There is no doubt that a stronger athlete is a better athlete. Nobody has ever said, “I’d like to be weaker”. Here at SUF, we emphasize both specific strength training on the bike and general strength training off the bike. It’s all about recruiting more muscle fiber to increase performance and improve health status. Beginning around the age of 30, we start losing muscle mass at the rate of 3-8% per decade. Strength training then becomes paramount in lessening the effects of aging and resulting muscle loss. This article is focused on the “mature” athlete, 50 and over, but can apply to anyone.
There are many health and performance benefits that come with consistent strength training. These include:
- Stronger bones, increased bone density reducing the risk of fractures
- Increased muscle mass reversing the trend of age related muscle mass loss
- Increased joint flexibility and reducing the symptoms of arthritis
- Decreased risk of injury
- Maintained or increased ratio of lean mass:body fat
- Increased strength, better body mechanics, balance and posture
- Better chronic disease management, such as better glucose control in type II diabetes
- Increased energy levels
- Released endorphins
- Better sleep
- Reduced cardiovascular risk factors
- Improved cognitive function
- Improved athletic performance by being able to recruit more muscle fiber
These benefits can be realized at any time but are especially important as we age. In order to maintain, increase or slow any decreases in performance, strength training becomes a “must do” to both improve health and performance.
There are some important things to consider when starting your program including: experience level, equipment available, fitting it into your life and your training schedule, limitations due to injury or medical conditions and whether or not to engage a professional trainer or coach. Given all these considerations, here are some key elements will insure a successful program:
Realize there is an adaptation phase at the beginning and ease into your program.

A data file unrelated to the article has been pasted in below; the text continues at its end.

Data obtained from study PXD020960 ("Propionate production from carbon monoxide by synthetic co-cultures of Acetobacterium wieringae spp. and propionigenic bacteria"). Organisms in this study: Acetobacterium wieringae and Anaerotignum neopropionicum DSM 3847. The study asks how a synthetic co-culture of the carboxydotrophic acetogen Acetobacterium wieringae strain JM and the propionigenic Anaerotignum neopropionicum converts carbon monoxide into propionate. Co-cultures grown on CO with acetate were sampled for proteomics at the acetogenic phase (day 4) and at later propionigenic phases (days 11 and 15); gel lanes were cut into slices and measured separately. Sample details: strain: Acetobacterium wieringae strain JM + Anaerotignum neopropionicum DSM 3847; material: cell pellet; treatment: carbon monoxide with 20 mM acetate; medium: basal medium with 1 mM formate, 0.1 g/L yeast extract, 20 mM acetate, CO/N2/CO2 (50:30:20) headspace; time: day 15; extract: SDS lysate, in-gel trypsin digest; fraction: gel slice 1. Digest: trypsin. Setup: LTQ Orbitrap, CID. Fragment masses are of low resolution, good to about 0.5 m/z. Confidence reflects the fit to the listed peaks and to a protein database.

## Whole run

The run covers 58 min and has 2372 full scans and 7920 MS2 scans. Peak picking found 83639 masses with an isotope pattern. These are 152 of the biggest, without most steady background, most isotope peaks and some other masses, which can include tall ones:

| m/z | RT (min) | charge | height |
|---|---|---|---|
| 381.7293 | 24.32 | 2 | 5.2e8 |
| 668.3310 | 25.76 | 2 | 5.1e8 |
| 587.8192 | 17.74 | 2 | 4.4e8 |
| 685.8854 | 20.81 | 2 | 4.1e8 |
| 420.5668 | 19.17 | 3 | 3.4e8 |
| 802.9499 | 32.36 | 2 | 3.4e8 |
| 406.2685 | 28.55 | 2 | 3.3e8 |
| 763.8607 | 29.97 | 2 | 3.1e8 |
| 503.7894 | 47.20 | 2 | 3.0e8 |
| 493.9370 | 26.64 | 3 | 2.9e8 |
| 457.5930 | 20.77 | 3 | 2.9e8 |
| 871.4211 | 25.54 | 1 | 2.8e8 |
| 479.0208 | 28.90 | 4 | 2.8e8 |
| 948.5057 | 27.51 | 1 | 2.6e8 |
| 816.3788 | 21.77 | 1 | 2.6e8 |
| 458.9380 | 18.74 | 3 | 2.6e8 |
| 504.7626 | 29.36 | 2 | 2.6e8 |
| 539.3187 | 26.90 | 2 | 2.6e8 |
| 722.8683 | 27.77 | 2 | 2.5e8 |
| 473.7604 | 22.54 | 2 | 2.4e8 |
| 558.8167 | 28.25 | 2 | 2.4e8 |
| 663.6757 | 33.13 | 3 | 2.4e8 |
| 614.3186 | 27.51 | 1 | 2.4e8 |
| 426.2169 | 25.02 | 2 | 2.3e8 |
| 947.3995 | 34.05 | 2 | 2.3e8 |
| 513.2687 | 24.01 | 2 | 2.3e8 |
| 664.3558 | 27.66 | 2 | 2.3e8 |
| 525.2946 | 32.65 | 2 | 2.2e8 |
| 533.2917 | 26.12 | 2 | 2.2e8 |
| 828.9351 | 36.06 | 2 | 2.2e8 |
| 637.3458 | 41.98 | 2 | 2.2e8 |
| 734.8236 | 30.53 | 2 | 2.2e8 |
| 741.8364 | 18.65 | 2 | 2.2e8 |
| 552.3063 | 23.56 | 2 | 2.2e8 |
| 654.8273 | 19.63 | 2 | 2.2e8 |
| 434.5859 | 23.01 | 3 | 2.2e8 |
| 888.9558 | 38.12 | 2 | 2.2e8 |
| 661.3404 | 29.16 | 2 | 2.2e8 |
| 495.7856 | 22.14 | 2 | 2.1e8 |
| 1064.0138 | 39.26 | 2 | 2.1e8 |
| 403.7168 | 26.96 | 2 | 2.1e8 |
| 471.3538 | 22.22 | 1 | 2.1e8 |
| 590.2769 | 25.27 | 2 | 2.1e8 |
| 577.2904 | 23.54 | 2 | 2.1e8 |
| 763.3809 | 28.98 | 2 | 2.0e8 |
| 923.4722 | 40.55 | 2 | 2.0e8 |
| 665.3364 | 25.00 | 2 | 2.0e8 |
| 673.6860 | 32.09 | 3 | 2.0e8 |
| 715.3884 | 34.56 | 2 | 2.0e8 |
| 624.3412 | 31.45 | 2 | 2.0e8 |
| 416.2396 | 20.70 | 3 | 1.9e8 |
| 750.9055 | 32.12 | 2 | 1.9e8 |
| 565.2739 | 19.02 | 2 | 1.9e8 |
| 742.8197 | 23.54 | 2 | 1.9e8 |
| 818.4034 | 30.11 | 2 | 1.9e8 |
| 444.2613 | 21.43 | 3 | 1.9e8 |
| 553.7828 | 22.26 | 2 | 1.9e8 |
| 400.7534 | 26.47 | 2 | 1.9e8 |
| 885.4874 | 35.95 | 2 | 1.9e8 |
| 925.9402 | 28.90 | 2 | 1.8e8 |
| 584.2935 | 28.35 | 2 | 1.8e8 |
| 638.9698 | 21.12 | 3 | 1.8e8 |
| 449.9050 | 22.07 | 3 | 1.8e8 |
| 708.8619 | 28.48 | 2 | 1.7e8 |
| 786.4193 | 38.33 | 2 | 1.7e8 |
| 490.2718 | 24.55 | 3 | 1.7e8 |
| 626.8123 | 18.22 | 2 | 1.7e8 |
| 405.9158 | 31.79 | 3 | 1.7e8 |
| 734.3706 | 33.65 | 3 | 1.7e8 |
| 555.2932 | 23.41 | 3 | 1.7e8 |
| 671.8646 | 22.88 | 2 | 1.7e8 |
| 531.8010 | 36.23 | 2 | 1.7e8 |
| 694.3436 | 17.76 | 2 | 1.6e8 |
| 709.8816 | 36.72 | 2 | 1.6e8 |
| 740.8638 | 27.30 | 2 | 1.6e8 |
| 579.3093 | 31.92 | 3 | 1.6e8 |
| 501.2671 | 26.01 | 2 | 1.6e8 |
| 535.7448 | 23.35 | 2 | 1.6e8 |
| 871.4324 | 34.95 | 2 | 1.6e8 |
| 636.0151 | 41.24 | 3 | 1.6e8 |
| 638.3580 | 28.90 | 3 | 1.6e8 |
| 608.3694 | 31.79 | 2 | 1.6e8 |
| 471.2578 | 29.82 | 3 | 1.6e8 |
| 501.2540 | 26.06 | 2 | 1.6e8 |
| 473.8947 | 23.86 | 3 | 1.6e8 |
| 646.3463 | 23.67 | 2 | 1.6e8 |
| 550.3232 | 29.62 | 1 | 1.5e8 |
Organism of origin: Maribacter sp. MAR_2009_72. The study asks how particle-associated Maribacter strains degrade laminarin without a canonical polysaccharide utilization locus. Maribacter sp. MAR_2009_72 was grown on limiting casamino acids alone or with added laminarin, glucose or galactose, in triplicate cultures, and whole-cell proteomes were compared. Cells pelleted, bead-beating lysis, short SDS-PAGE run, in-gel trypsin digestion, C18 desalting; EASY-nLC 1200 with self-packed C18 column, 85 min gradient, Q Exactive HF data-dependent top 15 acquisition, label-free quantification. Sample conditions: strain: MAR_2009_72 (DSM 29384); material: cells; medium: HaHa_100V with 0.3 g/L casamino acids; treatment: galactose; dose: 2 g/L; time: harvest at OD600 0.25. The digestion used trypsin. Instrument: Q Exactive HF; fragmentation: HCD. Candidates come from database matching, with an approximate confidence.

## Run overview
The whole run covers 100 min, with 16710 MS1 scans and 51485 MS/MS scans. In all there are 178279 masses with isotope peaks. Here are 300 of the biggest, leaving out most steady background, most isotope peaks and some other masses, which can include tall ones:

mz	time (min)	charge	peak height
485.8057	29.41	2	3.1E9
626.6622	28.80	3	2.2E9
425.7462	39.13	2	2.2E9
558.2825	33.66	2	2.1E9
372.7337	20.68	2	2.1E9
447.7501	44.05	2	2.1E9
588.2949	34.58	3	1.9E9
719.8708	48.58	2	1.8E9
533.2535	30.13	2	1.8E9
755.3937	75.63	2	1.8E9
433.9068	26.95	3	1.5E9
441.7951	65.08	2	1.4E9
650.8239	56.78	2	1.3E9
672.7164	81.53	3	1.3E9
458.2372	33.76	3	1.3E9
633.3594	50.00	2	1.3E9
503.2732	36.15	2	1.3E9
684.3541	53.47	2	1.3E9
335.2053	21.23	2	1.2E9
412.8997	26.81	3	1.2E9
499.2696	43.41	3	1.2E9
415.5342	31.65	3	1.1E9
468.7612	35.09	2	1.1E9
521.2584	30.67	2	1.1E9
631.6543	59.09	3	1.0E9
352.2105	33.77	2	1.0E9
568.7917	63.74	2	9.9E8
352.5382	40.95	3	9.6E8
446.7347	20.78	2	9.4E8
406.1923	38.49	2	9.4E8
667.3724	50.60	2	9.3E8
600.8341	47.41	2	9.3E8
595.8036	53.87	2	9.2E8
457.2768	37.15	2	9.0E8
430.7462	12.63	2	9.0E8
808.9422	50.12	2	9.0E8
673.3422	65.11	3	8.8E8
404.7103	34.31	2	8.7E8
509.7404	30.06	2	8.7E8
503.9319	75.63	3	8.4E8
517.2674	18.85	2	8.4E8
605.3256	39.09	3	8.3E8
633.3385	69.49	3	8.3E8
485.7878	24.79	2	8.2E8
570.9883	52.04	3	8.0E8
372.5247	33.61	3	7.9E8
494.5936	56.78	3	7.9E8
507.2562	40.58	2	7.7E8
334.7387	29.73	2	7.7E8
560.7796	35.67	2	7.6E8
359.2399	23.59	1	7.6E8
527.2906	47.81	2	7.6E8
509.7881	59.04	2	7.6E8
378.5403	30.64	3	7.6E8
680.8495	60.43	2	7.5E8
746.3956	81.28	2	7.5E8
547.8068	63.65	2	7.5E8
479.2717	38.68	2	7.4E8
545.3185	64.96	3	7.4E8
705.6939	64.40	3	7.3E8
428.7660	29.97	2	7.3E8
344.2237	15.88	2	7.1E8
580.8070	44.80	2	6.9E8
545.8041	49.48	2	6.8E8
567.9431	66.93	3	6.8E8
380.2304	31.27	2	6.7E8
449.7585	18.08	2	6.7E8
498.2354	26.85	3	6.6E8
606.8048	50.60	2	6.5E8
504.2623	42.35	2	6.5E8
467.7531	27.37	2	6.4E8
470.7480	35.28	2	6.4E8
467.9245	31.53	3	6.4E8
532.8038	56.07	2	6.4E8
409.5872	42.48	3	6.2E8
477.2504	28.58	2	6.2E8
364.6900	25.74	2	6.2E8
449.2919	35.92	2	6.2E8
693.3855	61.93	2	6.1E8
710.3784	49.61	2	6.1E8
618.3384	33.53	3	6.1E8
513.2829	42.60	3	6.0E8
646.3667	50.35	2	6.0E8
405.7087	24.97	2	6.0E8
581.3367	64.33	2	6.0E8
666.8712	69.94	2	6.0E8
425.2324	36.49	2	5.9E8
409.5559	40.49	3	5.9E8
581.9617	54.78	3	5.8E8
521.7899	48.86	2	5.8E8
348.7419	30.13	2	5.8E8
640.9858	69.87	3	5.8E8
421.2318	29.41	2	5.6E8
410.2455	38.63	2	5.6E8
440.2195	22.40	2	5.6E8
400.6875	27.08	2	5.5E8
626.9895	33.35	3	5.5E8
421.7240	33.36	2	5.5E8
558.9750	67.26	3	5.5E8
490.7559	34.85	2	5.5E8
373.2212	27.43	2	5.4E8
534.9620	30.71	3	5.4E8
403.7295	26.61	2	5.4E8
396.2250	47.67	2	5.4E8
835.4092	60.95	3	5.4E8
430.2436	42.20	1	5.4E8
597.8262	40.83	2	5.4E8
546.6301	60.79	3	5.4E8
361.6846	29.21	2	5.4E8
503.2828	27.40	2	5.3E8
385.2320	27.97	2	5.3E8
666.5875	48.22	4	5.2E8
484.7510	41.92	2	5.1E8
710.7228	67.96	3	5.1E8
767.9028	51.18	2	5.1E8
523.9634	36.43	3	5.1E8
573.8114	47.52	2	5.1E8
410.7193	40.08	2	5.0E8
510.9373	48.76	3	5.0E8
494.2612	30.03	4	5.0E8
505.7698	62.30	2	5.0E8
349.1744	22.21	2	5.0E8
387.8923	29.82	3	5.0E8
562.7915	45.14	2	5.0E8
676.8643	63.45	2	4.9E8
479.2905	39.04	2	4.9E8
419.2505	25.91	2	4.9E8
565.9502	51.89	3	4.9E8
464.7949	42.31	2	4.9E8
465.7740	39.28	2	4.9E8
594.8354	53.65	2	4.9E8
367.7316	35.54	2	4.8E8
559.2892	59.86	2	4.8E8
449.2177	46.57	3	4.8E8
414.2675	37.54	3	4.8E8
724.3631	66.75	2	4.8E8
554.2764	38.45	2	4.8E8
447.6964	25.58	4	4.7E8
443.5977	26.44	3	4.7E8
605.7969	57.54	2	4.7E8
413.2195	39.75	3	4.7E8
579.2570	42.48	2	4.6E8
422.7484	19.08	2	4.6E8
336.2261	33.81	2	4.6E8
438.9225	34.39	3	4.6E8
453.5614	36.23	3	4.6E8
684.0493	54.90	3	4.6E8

There is not a perfect “system” for everyone, do what works for you and don’t be afraid to try proven methods/exercises. You are your own n=1
Always, always warm up: mobility exercises, stretching, foam rolling, light cardio, etc
Focus on form and go at your own pace.
Modify exercises where range of motion is limited by prior injury, arthritis or just the barnacles of life.
Get professional instruction/advice
Perform 2 sessions/week and periodize to sync with your training plan
Pair your strength training sessions with short neuromuscular drill work or a recovery ride if you decide to ride either before or after your strength session
Take at least one complete day off in which no strength or cycling workouts
Educate yourself on information from studies and articles/podcasts from our excellent SUF Sport Science team
Some of you in the over 50 group (or even over 30) have been getting by without strength training with good genetics or just good luck. Others have had the injuries that come with not having a balanced program. Now is the time to start or get back to strength training to achieve all that is possible with a strong and healthy body. It’s never too late. Don’t be intimidated if you are new to strength training, SUF Strength is a great way to get started. Please share your strength training questions/experiences.